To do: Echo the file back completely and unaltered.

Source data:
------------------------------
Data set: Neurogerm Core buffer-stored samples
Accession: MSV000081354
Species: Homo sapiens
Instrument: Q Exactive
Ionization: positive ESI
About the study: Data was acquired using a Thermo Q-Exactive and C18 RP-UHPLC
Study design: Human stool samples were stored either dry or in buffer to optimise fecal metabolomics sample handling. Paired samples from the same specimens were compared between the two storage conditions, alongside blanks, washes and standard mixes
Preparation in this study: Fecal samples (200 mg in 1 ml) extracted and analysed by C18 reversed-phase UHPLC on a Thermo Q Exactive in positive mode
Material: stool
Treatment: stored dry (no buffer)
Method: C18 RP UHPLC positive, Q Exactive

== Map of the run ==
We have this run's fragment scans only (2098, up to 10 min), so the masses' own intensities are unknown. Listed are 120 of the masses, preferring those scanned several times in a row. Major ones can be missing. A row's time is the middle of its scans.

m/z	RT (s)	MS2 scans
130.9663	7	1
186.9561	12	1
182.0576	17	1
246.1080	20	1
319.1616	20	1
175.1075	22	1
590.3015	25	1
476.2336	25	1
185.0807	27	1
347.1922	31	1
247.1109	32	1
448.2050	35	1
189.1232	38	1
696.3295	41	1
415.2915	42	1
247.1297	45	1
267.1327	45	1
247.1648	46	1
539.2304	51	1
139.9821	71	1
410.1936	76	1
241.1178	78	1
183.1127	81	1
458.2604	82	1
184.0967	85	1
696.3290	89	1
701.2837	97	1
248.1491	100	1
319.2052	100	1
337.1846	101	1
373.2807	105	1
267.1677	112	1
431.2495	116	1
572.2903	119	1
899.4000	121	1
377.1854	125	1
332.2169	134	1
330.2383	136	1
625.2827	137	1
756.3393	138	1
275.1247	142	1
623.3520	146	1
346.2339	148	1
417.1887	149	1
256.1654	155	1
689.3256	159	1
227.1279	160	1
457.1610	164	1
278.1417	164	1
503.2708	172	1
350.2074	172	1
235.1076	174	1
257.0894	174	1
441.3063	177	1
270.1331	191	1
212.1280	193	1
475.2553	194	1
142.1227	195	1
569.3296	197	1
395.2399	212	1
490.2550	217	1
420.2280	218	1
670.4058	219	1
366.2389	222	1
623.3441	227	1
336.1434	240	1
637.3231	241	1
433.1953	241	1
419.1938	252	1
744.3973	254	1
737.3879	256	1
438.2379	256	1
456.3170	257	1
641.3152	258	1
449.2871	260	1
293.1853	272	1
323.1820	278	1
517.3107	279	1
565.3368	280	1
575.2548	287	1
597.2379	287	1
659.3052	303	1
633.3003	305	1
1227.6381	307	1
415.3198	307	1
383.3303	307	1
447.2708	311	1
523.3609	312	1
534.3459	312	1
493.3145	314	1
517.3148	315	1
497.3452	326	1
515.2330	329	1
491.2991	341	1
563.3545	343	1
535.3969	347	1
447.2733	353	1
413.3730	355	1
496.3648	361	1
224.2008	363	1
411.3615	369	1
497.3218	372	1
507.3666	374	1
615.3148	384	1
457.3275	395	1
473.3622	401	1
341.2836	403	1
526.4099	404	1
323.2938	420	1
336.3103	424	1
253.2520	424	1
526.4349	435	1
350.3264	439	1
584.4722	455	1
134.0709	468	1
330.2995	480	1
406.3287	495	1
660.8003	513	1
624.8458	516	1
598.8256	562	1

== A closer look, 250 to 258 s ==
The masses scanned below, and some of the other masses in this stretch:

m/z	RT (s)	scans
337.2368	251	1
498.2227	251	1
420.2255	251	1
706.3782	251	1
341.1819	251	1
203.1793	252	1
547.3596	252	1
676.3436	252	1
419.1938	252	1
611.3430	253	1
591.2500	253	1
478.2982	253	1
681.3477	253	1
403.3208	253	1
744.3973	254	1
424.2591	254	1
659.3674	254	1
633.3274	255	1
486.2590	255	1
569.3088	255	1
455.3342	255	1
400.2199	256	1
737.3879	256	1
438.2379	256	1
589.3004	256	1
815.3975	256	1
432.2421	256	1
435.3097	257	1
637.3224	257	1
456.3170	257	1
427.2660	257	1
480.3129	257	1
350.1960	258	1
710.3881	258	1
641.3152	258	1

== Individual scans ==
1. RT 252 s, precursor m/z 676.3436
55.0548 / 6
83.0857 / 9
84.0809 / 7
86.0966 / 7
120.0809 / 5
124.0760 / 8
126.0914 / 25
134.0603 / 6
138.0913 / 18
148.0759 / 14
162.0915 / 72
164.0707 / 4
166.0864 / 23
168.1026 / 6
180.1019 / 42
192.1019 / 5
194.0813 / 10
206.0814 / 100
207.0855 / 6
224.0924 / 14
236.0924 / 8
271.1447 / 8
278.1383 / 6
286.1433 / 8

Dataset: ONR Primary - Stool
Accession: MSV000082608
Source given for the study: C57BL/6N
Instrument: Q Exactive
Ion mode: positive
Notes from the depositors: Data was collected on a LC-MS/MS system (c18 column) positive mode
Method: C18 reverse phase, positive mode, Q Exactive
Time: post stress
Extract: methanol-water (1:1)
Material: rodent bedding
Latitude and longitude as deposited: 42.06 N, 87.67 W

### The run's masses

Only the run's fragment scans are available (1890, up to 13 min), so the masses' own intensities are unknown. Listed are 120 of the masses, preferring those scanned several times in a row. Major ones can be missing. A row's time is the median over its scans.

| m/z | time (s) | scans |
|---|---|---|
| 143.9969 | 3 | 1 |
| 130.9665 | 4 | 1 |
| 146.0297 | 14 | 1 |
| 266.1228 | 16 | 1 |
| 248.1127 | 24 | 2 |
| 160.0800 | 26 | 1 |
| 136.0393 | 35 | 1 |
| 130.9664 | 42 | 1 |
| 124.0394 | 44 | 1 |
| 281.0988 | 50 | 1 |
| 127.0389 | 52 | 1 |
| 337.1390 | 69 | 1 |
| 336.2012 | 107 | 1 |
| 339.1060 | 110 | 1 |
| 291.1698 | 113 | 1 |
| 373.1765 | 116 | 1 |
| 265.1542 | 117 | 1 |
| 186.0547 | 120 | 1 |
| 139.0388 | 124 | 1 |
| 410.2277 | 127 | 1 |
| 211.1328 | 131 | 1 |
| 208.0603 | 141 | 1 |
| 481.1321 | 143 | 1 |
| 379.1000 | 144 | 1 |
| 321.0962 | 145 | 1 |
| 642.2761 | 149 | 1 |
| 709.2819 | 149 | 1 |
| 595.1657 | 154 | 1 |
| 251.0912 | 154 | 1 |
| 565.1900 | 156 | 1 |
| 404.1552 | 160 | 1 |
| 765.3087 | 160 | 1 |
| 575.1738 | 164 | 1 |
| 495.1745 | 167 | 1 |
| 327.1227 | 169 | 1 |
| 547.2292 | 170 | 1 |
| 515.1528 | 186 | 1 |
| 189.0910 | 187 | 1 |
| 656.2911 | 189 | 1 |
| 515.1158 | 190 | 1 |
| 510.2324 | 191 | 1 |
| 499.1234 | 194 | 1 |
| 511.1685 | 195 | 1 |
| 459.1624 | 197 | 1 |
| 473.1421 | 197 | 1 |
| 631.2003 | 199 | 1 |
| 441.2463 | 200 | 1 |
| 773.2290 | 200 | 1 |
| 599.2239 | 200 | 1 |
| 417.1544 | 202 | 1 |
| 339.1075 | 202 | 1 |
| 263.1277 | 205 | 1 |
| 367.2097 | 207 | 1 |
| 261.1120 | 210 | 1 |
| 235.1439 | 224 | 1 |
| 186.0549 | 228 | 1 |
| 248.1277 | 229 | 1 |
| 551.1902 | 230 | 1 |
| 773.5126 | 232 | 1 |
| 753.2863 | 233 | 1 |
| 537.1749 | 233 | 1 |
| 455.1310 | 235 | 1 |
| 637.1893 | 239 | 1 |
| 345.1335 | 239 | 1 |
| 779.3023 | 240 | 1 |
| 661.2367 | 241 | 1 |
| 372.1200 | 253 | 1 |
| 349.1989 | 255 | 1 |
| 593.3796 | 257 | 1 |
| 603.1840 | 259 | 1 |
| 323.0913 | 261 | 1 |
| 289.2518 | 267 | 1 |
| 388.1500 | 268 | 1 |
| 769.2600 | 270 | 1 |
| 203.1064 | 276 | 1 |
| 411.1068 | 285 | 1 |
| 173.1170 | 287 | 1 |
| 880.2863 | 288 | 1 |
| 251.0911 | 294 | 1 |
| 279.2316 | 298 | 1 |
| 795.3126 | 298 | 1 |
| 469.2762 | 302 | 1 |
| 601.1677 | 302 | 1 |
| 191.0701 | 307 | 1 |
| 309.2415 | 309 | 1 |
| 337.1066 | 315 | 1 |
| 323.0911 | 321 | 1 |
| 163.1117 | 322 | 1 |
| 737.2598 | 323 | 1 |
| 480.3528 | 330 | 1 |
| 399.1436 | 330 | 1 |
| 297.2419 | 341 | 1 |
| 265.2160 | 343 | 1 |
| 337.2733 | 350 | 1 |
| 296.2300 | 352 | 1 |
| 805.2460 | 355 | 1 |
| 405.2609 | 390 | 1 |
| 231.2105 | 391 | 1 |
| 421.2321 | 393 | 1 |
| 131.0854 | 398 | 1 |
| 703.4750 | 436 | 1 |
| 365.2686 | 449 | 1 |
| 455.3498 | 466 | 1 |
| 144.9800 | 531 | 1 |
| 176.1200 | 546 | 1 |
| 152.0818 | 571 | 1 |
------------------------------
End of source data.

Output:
Data set: Neurogerm Core buffer-stored samples
Accession: MSV000081354
Species: Homo sapiens
Instrument: Q Exactive
Ionization: positive ESI
About the study: Data was acquired using a Thermo Q-Exactive and C18 RP-UHPLC
Study design: Human stool samples were stored either dry or in buffer to optimise fecal metabolomics sample handling. Paired samples from the same specimens were compared between the two storage conditions, alongside blanks, washes and standard mixes
Preparation in this study: Fecal samples (200 mg in 1 ml) extracted and analysed by C18 reversed-phase UHPLC on a Thermo Q Exactive in positive mode
Material: stool
Treatment: stored dry (no buffer)
Method: C18 RP UHPLC positive, Q Exactive

== Map of the run ==
We have this run's fragment scans only (2098, up to 10 min), so the masses' own intensities are unknown. Listed are 120 of the masses, preferring those scanned several times in a row. Major ones can be missing. A row's time is the middle of its scans.

m/z	RT (s)	MS2 scans
130.9663	7	1
186.9561	12	1
182.0576	17	1
246.1080	20	1
319.1616	20	1
175.1075	22	1
590.3015	25	1
476.2336	25	1
185.0807	27	1
347.1922	31	1
247.1109	32	1
448.2050	35	1
189.1232	38	1
696.3295	41	1
415.2915	42	1
247.1297	45	1
267.1327	45	1
247.1648	46	1
539.2304	51	1
139.9821	71	1
410.1936	76	1
241.1178	78	1
183.1127	81	1
458.2604	82	1
184.0967	85	1
696.3290	89	1
701.2837	97	1
248.1491	100	1
319.2052	100	1
337.1846	101	1
373.2807	105	1
267.1677	112	1
431.2495	116	1
572.2903	119	1
899.4000	121	1
377.1854	125	1
332.2169	134	1
330.2383	136	1
625.2827	137	1
756.3393	138	1
275.1247	142	1
623.3520	146	1
346.2339	148	1
417.1887	149	1
256.1654	155	1
689.3256	159	1
227.1279	160	1
457.1610	164	1
278.1417	164	1
503.2708	172	1
350.2074	172	1
235.1076	174	1
257.0894	174	1
441.3063	177	1
270.1331	191	1
212.1280	193	1
475.2553	194	1
142.1227	195	1
569.3296	197	1
395.2399	212	1
490.2550	217	1
420.2280	218	1
670.4058	219	1
366.2389	222	1
623.3441	227	1
336.1434	240	1
637.3231	241	1
433.1953	241	1
419.1938	252	1
744.3973	254	1
737.3879	256	1
438.2379	256	1
456.3170	257	1
641.3152	258	1
449.2871	260	1
293.1853	272	1
323.1820	278	1
517.3107	279	1
565.3368	280	1
575.2548	287	1
597.2379	287	1
659.3052	303	1
633.3003	305	1
1227.6381	307	1
415.3198	307	1
383.3303	307	1
447.2708	311	1
523.3609	312	1
534.3459	312	1
493.3145	314	1
517.3148	315	1
497.3452	326	1
515.2330	329	1
491.2991	341	1
563.3545	343	1
535.3969	347	1
447.2733	353	1
413.3730	355	1
496.3648	361	1
224.2008	363	1
411.3615	369	1
497.3218	372	1
507.3666	374	1
615.3148	384	1
457.3275	395	1
473.3622	401	1
341.2836	403	1
526.4099	404	1
323.2938	420	1
336.3103	424	1
253.2520	424	1
526.4349	435	1
350.3264	439	1
584.4722	455	1
134.0709	468	1
330.2995	480	1
406.3287	495	1
660.8003	513	1
624.8458	516	1
598.8256	562	1

== A closer look, 250 to 258 s ==
The masses scanned below, and some of the other masses in this stretch:

m/z	RT (s)	scans
337.2368	251	1
498.2227	251	1
420.2255	251	1
706.3782	251	1
341.1819	251	1
203.1793	252	1
547.3596	252	1
676.3436	252	1
419.1938	252	1
611.3430	253	1
591.2500	253	1
478.2982	253	1
681.3477	253	1
403.3208	253	1
744.3973	254	1
424.2591	254	1
659.3674	254	1
633.3274	255	1
486.2590	255	1
569.3088	255	1
455.3342	255	1
400.2199	256	1
737.3879	256	1
438.2379	256	1
589.3004	256	1
815.3975	256	1
432.2421	256	1
435.3097	257	1
637.3224	257	1
456.3170	257	1
427.2660	257	1
480.3129	257	1
350.1960	258	1
710.3881	258	1
641.3152	258	1

== Individual scans ==
1. RT 252 s, precursor m/z 676.3436
55.0548 / 6
83.0857 / 9
84.0809 / 7
86.0966 / 7
120.0809 / 5
124.0760 / 8
126.0914 / 25
134.0603 / 6
138.0913 / 18
148.0759 / 14
162.0915 / 72
164.0707 / 4
166.0864 / 23
168.1026 / 6
180.1019 / 42
192.1019 / 5
194.0813 / 10
206.0814 / 100
207.0855 / 6
224.0924 / 14
236.0924 / 8
271.1447 / 8
278.1383 / 6
286.1433 / 8

Dataset: ONR Primary - Stool
Accession: MSV000082608
Source given for the study: C57BL/6N
Instrument: Q Exactive
Ion mode: positive
Notes from the depositors: Data was collected on a LC-MS/MS system (c18 column) positive mode
Method: C18 reverse phase, positive mode, Q Exactive
Time: post stress
Extract: methanol-water (1:1)
Material: rodent bedding
Latitude and longitude as deposited: 42.06 N, 87.67 W

### The run's masses

Only the run's fragment scans are available (1890, up to 13 min), so the masses' own intensities are unknown. Listed are 120 of the masses, preferring those scanned several times in a row. Major ones can be missing. A row's time is the median over its scans.

| m/z | time (s) | scans |
|---|---|---|
| 143.9969 | 3 | 1 |
| 130.9665 | 4 | 1 |
| 146.0297 | 14 | 1 |
| 266.1228 | 16 | 1 |
| 248.1127 | 24 | 2 |
| 160.0800 | 26 | 1 |
| 136.0393 | 35 | 1 |
| 130.9664 | 42 | 1 |
| 124.0394 | 44 | 1 |
| 281.0988 | 50 | 1 |
| 127.0389 | 52 | 1 |
| 337.1390 | 69 | 1 |
| 336.2012 | 107 | 1 |
| 339.1060 | 110 | 1 |
| 291.1698 | 113 | 1 |
| 373.1765 | 116 | 1 |
| 265.1542 | 117 | 1 |
| 186.0547 | 120 | 1 |
| 139.0388 | 124 | 1 |
| 410.2277 | 127 | 1 |
| 211.1328 | 131 | 1 |
| 208.0603 | 141 | 1 |
| 481.1321 | 143 | 1 |
| 379.1000 | 144 | 1 |
| 321.0962 | 145 | 1 |
| 642.2761 | 149 | 1 |
| 709.2819 | 149 | 1 |
| 595.1657 | 154 | 1 |
| 251.0912 | 154 | 1 |
| 565.1900 | 156 | 1 |
| 404.1552 | 160 | 1 |
| 765.3087 | 160 | 1 |
| 575.1738 | 164 | 1 |
| 495.1745 | 167 | 1 |
| 327.1227 | 169 | 1 |
| 547.2292 | 170 | 1 |
| 515.1528 | 186 | 1 |
| 189.0910 | 187 | 1 |
| 656.2911 | 189 | 1 |
| 515.1158 | 190 | 1 |
| 510.2324 | 191 | 1 |
| 499.1234 | 194 | 1 |
| 511.1685 | 195 | 1 |
| 459.1624 | 197 | 1 |
| 473.1421 | 197 | 1 |
| 631.2003 | 199 | 1 |
| 441.2463 | 200 | 1 |
| 773.2290 | 200 | 1 |
| 599.2239 | 200 | 1 |
| 417.1544 | 202 | 1 |
| 339.1075 | 202 | 1 |
| 263.1277 | 205 | 1 |
| 367.2097 | 207 | 1 |
| 261.1120 | 210 | 1 |
| 235.1439 | 224 | 1 |
| 186.0549 | 228 | 1 |
| 248.1277 | 229 | 1 |
| 551.1902 | 230 | 1 |
| 773.5126 | 232 | 1 |
| 753.2863 | 233 | 1 |
| 537.1749 | 233 | 1 |
| 455.1310 | 235 | 1 |
| 637.1893 | 239 | 1 |
| 345.1335 | 239 | 1 |
| 779.3023 | 240 | 1 |
| 661.2367 | 241 | 1 |
| 372.1200 | 253 | 1 |
| 349.1989 | 255 | 1 |
| 593.3796 | 257 | 1 |
| 603.1840 | 259 | 1 |
| 323.0913 | 261 | 1 |
| 289.2518 | 267 | 1 |
| 388.1500 | 268 | 1 |
| 769.2600 | 270 | 1 |
| 203.1064 | 276 | 1 |
| 411.1068 | 285 | 1 |
| 173.1170 | 287 | 1 |
| 880.2863 | 288 | 1 |
| 251.0911 | 294 | 1 |
| 279.2316 | 298 | 1 |
| 795.3126 | 298 | 1 |
| 469.2762 | 302 | 1 |
| 601.1677 | 302 | 1 |
| 191.0701 | 307 | 1 |
| 309.2415 | 309 | 1 |
| 337.1066 | 315 | 1 |
| 323.0911 | 321 | 1 |
| 163.1117 | 322 | 1 |
| 737.2598 | 323 | 1 |
| 480.3528 | 330 | 1 |
| 399.1436 | 330 | 1 |
| 297.2419 | 341 | 1 |
| 265.2160 | 343 | 1 |
| 337.2733 | 350 | 1 |
| 296.2300 | 352 | 1 |
| 805.2460 | 355 | 1 |
| 405.2609 | 390 | 1 |
| 231.2105 | 391 | 1 |
| 421.2321 | 393 | 1 |
| 131.0854 | 398 | 1 |
| 703.4750 | 436 | 1 |
| 365.2686 | 449 | 1 |
| 455.3498 | 466 | 1 |
| 144.9800 | 531 | 1 |
| 176.1200 | 546 | 1 |
| 152.0818 | 571 | 1 |